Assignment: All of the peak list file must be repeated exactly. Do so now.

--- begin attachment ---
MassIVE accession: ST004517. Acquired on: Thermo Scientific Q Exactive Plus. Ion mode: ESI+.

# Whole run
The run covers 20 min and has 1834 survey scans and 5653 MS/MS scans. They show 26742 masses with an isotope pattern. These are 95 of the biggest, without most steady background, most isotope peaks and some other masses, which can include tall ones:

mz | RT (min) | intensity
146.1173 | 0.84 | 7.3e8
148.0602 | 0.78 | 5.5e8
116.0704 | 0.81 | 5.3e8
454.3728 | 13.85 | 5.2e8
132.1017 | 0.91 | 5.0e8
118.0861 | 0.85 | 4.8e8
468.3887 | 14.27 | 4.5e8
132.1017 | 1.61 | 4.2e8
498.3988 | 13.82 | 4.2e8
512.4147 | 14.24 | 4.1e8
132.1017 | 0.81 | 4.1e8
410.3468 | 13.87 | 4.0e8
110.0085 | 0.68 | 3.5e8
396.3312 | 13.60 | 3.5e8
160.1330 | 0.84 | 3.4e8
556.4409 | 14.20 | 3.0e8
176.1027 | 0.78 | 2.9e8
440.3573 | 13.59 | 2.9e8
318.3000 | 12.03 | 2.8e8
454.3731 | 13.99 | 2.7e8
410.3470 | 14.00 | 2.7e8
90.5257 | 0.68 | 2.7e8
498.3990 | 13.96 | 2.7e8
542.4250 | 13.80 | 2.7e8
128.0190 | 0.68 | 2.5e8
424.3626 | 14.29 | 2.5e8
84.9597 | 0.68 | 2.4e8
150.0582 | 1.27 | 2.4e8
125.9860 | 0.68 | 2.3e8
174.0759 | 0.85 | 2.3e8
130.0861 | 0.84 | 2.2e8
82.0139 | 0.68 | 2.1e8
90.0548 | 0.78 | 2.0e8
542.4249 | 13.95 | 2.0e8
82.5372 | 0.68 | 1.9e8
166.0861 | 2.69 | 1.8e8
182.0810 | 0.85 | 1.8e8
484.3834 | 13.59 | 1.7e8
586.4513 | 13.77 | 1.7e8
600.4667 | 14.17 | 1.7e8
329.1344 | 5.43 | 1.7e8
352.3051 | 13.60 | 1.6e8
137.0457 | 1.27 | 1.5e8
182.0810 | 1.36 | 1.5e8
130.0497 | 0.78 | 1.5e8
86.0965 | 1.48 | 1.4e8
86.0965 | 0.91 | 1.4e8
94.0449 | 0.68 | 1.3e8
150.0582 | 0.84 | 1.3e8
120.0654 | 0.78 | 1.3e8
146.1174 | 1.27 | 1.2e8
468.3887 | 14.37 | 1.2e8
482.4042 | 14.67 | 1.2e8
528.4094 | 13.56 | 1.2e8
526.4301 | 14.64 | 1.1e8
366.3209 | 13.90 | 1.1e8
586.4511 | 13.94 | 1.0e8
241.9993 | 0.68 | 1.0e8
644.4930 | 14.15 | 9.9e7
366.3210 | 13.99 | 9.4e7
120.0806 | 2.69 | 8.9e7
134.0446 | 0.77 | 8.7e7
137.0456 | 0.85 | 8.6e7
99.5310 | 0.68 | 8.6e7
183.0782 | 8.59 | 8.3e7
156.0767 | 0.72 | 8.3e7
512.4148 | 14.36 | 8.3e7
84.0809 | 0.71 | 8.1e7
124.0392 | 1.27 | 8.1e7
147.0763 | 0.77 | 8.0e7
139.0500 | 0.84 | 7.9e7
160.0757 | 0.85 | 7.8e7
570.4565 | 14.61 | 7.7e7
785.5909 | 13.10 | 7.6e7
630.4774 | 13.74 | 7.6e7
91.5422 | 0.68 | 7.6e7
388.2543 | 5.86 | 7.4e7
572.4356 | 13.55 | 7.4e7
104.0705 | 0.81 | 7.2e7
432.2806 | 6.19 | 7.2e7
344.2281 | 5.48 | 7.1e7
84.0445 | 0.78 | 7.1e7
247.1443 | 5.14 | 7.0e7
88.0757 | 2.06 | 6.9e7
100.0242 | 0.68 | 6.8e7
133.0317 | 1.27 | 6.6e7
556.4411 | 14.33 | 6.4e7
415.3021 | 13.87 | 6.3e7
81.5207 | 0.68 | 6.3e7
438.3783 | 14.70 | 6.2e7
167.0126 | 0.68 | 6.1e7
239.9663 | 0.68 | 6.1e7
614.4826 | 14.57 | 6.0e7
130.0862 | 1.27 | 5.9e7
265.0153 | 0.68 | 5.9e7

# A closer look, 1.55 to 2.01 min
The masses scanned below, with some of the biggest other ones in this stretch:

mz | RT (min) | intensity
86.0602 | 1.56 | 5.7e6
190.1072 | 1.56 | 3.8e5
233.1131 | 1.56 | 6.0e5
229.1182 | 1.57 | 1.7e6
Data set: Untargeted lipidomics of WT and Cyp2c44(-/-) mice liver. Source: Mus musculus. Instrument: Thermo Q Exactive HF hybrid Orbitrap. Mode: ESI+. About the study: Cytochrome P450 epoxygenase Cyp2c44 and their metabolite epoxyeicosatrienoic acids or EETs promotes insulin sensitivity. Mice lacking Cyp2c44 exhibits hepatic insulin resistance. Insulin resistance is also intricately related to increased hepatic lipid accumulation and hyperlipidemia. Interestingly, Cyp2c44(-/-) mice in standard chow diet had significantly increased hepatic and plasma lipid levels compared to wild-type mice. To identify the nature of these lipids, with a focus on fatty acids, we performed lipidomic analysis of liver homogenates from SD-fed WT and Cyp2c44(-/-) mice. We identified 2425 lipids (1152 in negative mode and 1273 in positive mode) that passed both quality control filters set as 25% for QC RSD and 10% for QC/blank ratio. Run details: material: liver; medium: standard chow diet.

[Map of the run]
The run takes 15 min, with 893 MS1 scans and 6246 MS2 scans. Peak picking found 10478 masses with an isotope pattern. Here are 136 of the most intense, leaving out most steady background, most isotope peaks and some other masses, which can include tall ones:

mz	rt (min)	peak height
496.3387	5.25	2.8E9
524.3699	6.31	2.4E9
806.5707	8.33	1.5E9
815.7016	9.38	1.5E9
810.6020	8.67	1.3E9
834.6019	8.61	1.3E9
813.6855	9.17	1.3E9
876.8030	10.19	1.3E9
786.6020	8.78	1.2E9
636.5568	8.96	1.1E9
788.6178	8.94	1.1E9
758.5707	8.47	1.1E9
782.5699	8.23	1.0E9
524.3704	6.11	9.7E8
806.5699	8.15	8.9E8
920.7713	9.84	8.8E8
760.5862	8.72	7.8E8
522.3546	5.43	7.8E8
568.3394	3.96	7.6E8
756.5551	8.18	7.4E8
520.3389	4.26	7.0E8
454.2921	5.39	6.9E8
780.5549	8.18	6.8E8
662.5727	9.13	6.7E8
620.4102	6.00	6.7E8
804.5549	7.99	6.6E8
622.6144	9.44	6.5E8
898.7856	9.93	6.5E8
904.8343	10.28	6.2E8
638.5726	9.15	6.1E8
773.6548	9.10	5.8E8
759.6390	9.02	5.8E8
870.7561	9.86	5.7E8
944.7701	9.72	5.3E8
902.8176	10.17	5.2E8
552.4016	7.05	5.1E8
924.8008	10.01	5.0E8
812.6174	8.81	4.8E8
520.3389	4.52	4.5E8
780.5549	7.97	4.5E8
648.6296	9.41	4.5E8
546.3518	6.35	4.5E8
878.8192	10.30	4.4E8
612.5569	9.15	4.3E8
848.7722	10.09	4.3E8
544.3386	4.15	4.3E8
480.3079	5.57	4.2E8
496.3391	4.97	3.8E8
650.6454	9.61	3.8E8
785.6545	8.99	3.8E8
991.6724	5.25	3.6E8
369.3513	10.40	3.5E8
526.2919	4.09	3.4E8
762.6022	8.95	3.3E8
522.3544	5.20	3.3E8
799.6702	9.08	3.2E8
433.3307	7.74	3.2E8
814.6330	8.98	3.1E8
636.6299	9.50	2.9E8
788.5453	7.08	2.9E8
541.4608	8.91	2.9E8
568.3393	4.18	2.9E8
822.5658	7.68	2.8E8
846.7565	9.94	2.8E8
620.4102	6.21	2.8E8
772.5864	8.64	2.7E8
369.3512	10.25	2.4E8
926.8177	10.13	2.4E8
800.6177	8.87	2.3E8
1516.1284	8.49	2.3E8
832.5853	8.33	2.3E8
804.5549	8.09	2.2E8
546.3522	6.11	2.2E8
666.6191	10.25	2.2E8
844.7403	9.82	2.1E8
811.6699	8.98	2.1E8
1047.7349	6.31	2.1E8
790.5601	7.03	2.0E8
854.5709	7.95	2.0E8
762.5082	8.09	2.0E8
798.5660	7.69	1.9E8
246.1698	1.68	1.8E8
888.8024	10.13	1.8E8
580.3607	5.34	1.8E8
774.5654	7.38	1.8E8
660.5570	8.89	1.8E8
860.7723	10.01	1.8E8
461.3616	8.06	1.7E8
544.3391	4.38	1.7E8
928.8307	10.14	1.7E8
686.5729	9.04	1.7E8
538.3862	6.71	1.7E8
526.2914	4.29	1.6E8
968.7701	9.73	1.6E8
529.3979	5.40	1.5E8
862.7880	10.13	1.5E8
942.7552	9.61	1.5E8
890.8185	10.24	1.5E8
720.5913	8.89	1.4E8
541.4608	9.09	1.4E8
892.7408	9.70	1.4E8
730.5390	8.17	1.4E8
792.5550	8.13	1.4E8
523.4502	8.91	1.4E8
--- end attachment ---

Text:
MassIVE accession: ST004517. Acquired on: Thermo Scientific Q Exactive Plus. Ion mode: ESI+.

# Whole run
The run covers 20 min and has 1834 survey scans and 5653 MS/MS scans. They show 26742 masses with an isotope pattern. These are 95 of the biggest, without most steady background, most isotope peaks and some other masses, which can include tall ones:

mz | RT (min) | intensity
146.1173 | 0.84 | 7.3e8
148.0602 | 0.78 | 5.5e8
116.0704 | 0.81 | 5.3e8
454.3728 | 13.85 | 5.2e8
132.1017 | 0.91 | 5.0e8
118.0861 | 0.85 | 4.8e8
468.3887 | 14.27 | 4.5e8
132.1017 | 1.61 | 4.2e8
498.3988 | 13.82 | 4.2e8
512.4147 | 14.24 | 4.1e8
132.1017 | 0.81 | 4.1e8
410.3468 | 13.87 | 4.0e8
110.0085 | 0.68 | 3.5e8
396.3312 | 13.60 | 3.5e8
160.1330 | 0.84 | 3.4e8
556.4409 | 14.20 | 3.0e8
176.1027 | 0.78 | 2.9e8
440.3573 | 13.59 | 2.9e8
318.3000 | 12.03 | 2.8e8
454.3731 | 13.99 | 2.7e8
410.3470 | 14.00 | 2.7e8
90.5257 | 0.68 | 2.7e8
498.3990 | 13.96 | 2.7e8
542.4250 | 13.80 | 2.7e8
128.0190 | 0.68 | 2.5e8
424.3626 | 14.29 | 2.5e8
84.9597 | 0.68 | 2.4e8
150.0582 | 1.27 | 2.4e8
125.9860 | 0.68 | 2.3e8
174.0759 | 0.85 | 2.3e8
130.0861 | 0.84 | 2.2e8
82.0139 | 0.68 | 2.1e8
90.0548 | 0.78 | 2.0e8
542.4249 | 13.95 | 2.0e8
82.5372 | 0.68 | 1.9e8
166.0861 | 2.69 | 1.8e8
182.0810 | 0.85 | 1.8e8
484.3834 | 13.59 | 1.7e8
586.4513 | 13.77 | 1.7e8
600.4667 | 14.17 | 1.7e8
329.1344 | 5.43 | 1.7e8
352.3051 | 13.60 | 1.6e8
137.0457 | 1.27 | 1.5e8
182.0810 | 1.36 | 1.5e8
130.0497 | 0.78 | 1.5e8
86.0965 | 1.48 | 1.4e8
86.0965 | 0.91 | 1.4e8
94.0449 | 0.68 | 1.3e8
150.0582 | 0.84 | 1.3e8
120.0654 | 0.78 | 1.3e8
146.1174 | 1.27 | 1.2e8
468.3887 | 14.37 | 1.2e8
482.4042 | 14.67 | 1.2e8
528.4094 | 13.56 | 1.2e8
526.4301 | 14.64 | 1.1e8
366.3209 | 13.90 | 1.1e8
586.4511 | 13.94 | 1.0e8
241.9993 | 0.68 | 1.0e8
644.4930 | 14.15 | 9.9e7
366.3210 | 13.99 | 9.4e7
120.0806 | 2.69 | 8.9e7
134.0446 | 0.77 | 8.7e7
137.0456 | 0.85 | 8.6e7
99.5310 | 0.68 | 8.6e7
183.0782 | 8.59 | 8.3e7
156.0767 | 0.72 | 8.3e7
512.4148 | 14.36 | 8.3e7
84.0809 | 0.71 | 8.1e7
124.0392 | 1.27 | 8.1e7
147.0763 | 0.77 | 8.0e7
139.0500 | 0.84 | 7.9e7
160.0757 | 0.85 | 7.8e7
570.4565 | 14.61 | 7.7e7
785.5909 | 13.10 | 7.6e7
630.4774 | 13.74 | 7.6e7
91.5422 | 0.68 | 7.6e7
388.2543 | 5.86 | 7.4e7
572.4356 | 13.55 | 7.4e7
104.0705 | 0.81 | 7.2e7
432.2806 | 6.19 | 7.2e7
344.2281 | 5.48 | 7.1e7
84.0445 | 0.78 | 7.1e7
247.1443 | 5.14 | 7.0e7
88.0757 | 2.06 | 6.9e7
100.0242 | 0.68 | 6.8e7
133.0317 | 1.27 | 6.6e7
556.4411 | 14.33 | 6.4e7
415.3021 | 13.87 | 6.3e7
81.5207 | 0.68 | 6.3e7
438.3783 | 14.70 | 6.2e7
167.0126 | 0.68 | 6.1e7
239.9663 | 0.68 | 6.1e7
614.4826 | 14.57 | 6.0e7
130.0862 | 1.27 | 5.9e7
265.0153 | 0.68 | 5.9e7

# A closer look, 1.55 to 2.01 min
The masses scanned below, with some of the biggest other ones in this stretch:

mz | RT (min) | intensity
86.0602 | 1.56 | 5.7e6
190.1072 | 1.56 | 3.8e5
233.1131 | 1.56 | 6.0e5
229.1182 | 1.57 | 1.7e6
Data set: Untargeted lipidomics of WT and Cyp2c44(-/-) mice liver. Source: Mus musculus. Instrument: Thermo Q Exactive HF hybrid Orbitrap. Mode: ESI+. About the study: Cytochrome P450 epoxygenase Cyp2c44 and their metabolite epoxyeicosatrienoic acids or EETs promotes insulin sensitivity. Mice lacking Cyp2c44 exhibits hepatic insulin resistance. Insulin resistance is also intricately related to increased hepatic lipid accumulation and hyperlipidemia. Interestingly, Cyp2c44(-/-) mice in standard chow diet had significantly increased hepatic and plasma lipid levels compared to wild-type mice. To identify the nature of these lipids, with a focus on fatty acids, we performed lipidomic analysis of liver homogenates from SD-fed WT and Cyp2c44(-/-) mice. We identified 2425 lipids (1152 in negative mode and 1273 in positive mode) that passed both quality control filters set as 25% for QC RSD and 10% for QC/blank ratio. Run details: material: liver; medium: standard chow diet.

[Map of the run]
The run takes 15 min, with 893 MS1 scans and 6246 MS2 scans. Peak picking found 10478 masses with an isotope pattern. Here are 136 of the most intense, leaving out most steady background, most isotope peaks and some other masses, which can include tall ones:

mz	rt (min)	peak height
496.3387	5.25	2.8E9
524.3699	6.31	2.4E9
806.5707	8.33	1.5E9
815.7016	9.38	1.5E9
810.6020	8.67	1.3E9
834.6019	8.61	1.3E9
813.6855	9.17	1.3E9
876.8030	10.19	1.3E9
786.6020	8.78	1.2E9
636.5568	8.96	1.1E9
788.6178	8.94	1.1E9
758.5707	8.47	1.1E9
782.5699	8.23	1.0E9
524.3704	6.11	9.7E8
806.5699	8.15	8.9E8
920.7713	9.84	8.8E8
760.5862	8.72	7.8E8
522.3546	5.43	7.8E8
568.3394	3.96	7.6E8
756.5551	8.18	7.4E8
520.3389	4.26	7.0E8
454.2921	5.39	6.9E8
780.5549	8.18	6.8E8
662.5727	9.13	6.7E8
620.4102	6.00	6.7E8
804.5549	7.99	6.6E8
622.6144	9.44	6.5E8
898.7856	9.93	6.5E8
904.8343	10.28	6.2E8
638.5726	9.15	6.1E8
773.6548	9.10	5.8E8
759.6390	9.02	5.8E8
870.7561	9.86	5.7E8
944.7701	9.72	5.3E8
902.8176	10.17	5.2E8
552.4016	7.05	5.1E8
924.8008	10.01	5.0E8
812.6174	8.81	4.8E8
520.3389	4.52	4.5E8
780.5549	7.97	4.5E8
648.6296	9.41	4.5E8
546.3518	6.35	4.5E8
878.8192	10.30	4.4E8
612.5569	9.15	4.3E8
848.7722	10.09	4.3E8
544.3386	4.15	4.3E8
480.3079	5.57	4.2E8
496.3391	4.97	3.8E8
650.6454	9.61	3.8E8
785.6545	8.99	3.8E8
991.6724	5.25	3.6E8
369.3513	10.40	3.5E8
526.2919	4.09	3.4E8
762.6022	8.95	3.3E8
522.3544	5.20	3.3E8
799.6702	9.08	3.2E8
433.3307	7.74	3.2E8
814.6330	8.98	3.1E8
636.6299	9.50	2.9E8
788.5453	7.08	2.9E8
541.4608	8.91	2.9E8
568.3393	4.18	2.9E8
822.5658	7.68	2.8E8
846.7565	9.94	2.8E8
620.4102	6.21	2.8E8
772.5864	8.64	2.7E8
369.3512	10.25	2.4E8
926.8177	10.13	2.4E8
800.6177	8.87	2.3E8
1516.1284	8.49	2.3E8
832.5853	8.33	2.3E8
804.5549	8.09	2.2E8
546.3522	6.11	2.2E8
666.6191	10.25	2.2E8
844.7403	9.82	2.1E8
811.6699	8.98	2.1E8
1047.7349	6.31	2.1E8
790.5601	7.03	2.0E8
854.5709	7.95	2.0E8
762.5082	8.09	2.0E8
798.5660	7.69	1.9E8
246.1698	1.68	1.8E8
888.8024	10.13	1.8E8
580.3607	5.34	1.8E8
774.5654	7.38	1.8E8
660.5570	8.89	1.8E8
860.7723	10.01	1.8E8
461.3616	8.06	1.7E8
544.3391	4.38	1.7E8
928.8307	10.14	1.7E8
686.5729	9.04	1.7E8
538.3862	6.71	1.7E8
526.2914	4.29	1.6E8
968.7701	9.73	1.6E8
529.3979	5.40	1.5E8
862.7880	10.13	1.5E8
942.7552	9.61	1.5E8
890.8185	10.24	1.5E8
720.5913	8.89	1.4E8
541.4608	9.09	1.4E8
892.7408	9.70	1.4E8
730.5390	8.17	1.4E8
792.5550	8.13	1.4E8
523.4502	8.91	1.4E8